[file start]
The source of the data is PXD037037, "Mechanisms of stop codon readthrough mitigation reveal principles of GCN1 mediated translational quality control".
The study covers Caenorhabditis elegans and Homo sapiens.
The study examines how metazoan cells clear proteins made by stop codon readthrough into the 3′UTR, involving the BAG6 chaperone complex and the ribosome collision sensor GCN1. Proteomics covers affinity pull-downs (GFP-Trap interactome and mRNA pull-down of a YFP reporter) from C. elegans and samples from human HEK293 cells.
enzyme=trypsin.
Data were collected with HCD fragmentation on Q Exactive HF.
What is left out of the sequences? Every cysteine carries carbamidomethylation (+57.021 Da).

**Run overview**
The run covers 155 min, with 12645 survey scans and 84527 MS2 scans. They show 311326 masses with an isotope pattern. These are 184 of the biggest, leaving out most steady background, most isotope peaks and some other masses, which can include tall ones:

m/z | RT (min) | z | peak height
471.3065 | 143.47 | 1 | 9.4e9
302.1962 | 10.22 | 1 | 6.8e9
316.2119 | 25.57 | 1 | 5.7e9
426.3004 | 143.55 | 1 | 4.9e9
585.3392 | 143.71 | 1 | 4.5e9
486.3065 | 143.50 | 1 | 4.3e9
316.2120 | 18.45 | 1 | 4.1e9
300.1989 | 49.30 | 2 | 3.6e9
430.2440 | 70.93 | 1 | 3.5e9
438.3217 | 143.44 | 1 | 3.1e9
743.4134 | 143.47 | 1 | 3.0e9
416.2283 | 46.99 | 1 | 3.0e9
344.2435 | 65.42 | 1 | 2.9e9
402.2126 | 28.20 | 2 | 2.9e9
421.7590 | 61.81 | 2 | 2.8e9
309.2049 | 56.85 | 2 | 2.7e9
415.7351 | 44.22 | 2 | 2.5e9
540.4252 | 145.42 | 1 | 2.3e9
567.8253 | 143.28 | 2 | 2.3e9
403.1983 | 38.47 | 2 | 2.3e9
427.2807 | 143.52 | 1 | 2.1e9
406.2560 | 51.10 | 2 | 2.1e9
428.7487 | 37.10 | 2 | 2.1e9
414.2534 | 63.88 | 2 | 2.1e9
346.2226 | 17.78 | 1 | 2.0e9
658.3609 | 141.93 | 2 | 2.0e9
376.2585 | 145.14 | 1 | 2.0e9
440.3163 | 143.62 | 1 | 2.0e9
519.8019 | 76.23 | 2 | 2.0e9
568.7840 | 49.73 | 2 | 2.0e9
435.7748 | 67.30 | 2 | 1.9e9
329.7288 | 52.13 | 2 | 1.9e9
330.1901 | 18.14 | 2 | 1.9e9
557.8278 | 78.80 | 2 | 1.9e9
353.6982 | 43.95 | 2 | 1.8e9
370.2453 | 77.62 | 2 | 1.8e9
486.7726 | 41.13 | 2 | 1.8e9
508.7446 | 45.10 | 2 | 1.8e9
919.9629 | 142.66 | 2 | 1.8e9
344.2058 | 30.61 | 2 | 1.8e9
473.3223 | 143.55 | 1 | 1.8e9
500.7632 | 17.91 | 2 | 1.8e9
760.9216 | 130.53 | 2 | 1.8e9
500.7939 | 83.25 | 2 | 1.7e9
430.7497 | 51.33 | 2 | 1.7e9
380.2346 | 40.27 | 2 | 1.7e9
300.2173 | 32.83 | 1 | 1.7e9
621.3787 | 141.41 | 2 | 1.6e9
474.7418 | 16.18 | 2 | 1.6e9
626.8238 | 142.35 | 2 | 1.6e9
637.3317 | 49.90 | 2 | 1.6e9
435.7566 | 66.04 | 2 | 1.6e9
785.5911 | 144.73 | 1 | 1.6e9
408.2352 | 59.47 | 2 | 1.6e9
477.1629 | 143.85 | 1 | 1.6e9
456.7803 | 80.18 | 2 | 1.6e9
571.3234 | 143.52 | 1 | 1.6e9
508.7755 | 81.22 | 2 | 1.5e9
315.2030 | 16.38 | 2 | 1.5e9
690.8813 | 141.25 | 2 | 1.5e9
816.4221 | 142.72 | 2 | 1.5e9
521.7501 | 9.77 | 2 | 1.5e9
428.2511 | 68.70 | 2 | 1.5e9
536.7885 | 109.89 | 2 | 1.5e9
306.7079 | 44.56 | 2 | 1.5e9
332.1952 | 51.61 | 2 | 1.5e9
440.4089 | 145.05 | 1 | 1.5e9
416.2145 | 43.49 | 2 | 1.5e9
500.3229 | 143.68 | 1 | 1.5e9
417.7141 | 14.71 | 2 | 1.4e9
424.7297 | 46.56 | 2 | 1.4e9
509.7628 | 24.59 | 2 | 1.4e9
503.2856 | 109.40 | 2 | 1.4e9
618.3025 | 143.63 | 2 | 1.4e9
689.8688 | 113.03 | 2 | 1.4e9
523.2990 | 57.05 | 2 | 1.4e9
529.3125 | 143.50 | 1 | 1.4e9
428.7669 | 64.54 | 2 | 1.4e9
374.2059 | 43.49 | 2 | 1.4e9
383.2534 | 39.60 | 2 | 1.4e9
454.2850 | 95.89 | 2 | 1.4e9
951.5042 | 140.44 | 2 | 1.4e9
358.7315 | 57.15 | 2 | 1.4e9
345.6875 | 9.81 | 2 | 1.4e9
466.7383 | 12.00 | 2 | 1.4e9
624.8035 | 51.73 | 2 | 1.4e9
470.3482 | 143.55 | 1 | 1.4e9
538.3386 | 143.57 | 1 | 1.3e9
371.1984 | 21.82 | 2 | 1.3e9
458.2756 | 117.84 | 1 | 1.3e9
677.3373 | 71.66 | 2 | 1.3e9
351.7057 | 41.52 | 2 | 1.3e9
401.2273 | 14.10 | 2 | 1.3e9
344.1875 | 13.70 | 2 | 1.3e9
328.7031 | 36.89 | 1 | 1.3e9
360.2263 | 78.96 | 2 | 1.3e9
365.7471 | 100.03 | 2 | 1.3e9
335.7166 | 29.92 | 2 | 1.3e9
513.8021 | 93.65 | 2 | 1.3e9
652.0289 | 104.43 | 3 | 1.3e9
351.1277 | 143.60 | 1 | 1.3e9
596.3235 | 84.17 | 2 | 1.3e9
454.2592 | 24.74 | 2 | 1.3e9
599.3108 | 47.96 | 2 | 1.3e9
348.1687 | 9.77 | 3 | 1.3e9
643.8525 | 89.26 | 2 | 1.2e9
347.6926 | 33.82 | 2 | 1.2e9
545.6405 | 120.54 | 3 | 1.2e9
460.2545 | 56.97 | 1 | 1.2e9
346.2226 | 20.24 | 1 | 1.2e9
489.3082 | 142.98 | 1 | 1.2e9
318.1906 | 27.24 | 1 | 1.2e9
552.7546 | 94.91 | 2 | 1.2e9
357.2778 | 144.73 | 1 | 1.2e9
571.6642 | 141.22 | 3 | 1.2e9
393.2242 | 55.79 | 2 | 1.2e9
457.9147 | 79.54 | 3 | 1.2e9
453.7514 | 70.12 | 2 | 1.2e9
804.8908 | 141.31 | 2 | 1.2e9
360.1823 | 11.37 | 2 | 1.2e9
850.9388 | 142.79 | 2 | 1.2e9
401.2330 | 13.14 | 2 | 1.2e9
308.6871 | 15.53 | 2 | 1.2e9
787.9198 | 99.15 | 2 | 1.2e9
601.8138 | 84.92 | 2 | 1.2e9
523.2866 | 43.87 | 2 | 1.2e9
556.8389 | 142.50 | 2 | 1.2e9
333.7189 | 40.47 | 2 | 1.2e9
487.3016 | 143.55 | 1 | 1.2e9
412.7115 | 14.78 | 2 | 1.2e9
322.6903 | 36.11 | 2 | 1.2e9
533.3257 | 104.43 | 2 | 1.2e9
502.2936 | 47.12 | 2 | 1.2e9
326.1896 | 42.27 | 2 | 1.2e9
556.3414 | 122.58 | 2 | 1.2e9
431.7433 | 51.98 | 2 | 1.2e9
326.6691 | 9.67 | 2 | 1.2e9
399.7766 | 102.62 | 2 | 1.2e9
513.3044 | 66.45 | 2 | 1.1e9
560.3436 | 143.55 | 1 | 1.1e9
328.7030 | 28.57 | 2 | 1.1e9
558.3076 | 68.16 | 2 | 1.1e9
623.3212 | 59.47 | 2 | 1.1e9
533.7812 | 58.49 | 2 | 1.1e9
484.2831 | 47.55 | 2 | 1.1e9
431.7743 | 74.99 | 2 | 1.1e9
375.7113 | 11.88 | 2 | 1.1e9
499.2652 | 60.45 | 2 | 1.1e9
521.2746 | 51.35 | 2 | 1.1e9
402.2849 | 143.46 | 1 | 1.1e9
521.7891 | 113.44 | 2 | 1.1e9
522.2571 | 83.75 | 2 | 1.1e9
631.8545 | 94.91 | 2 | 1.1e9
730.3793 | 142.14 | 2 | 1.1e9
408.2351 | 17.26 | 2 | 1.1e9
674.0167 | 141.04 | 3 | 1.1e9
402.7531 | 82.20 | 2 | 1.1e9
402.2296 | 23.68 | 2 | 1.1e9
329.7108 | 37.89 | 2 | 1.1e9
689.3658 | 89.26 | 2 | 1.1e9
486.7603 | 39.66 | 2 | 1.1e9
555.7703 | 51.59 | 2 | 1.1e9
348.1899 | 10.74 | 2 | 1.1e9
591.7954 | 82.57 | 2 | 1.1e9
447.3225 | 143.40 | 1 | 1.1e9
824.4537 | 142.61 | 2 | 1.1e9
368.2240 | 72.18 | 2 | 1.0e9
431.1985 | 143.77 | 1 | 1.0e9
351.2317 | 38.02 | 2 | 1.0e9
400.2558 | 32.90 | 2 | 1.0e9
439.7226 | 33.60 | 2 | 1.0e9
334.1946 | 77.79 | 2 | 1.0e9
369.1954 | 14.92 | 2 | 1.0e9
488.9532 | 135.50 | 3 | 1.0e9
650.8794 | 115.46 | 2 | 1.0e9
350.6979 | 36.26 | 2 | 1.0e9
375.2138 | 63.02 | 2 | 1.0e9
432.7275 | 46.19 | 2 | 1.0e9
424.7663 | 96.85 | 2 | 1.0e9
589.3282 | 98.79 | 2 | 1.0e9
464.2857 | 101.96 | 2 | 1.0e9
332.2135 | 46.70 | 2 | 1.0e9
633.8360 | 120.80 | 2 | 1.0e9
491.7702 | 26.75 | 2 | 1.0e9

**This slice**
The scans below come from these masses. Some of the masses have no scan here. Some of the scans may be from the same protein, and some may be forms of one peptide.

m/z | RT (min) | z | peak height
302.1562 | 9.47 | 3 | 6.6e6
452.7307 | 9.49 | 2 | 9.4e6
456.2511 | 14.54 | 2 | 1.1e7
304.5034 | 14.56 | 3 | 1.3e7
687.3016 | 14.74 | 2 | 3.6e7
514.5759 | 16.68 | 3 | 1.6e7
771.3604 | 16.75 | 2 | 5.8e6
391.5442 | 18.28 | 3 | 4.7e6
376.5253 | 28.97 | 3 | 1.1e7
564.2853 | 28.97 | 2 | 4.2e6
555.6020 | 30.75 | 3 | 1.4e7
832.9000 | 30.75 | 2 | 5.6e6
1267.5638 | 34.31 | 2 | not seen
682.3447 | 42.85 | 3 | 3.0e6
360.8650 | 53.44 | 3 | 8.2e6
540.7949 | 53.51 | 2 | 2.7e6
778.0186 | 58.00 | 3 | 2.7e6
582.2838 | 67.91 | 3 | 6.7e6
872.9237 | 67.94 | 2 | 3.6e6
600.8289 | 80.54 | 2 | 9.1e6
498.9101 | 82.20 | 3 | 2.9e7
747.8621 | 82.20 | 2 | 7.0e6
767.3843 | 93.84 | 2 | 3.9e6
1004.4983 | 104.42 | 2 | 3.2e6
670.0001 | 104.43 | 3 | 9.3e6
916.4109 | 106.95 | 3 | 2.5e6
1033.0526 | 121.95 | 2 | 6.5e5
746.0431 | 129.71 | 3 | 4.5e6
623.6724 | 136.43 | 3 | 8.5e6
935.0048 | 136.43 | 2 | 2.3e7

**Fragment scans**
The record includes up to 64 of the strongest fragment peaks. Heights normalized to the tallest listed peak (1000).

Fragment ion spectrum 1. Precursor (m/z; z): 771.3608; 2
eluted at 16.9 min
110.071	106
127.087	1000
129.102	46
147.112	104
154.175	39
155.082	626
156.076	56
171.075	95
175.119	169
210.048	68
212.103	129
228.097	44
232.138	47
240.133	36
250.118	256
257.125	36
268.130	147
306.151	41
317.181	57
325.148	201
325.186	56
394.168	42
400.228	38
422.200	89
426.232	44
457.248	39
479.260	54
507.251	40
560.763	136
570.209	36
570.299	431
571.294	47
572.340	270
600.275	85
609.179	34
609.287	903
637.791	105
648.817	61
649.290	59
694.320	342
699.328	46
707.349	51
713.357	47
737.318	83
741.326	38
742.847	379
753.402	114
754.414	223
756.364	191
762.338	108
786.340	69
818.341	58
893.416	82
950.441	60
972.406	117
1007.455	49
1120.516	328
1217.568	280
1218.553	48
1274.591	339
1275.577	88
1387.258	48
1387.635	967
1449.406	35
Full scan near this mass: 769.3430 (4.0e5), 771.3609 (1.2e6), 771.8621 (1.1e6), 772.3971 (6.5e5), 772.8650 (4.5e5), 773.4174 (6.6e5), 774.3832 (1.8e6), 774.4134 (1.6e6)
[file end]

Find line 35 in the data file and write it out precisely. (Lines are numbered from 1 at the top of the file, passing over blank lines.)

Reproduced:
658.3609 | 141.93 | 2 | 2.0e9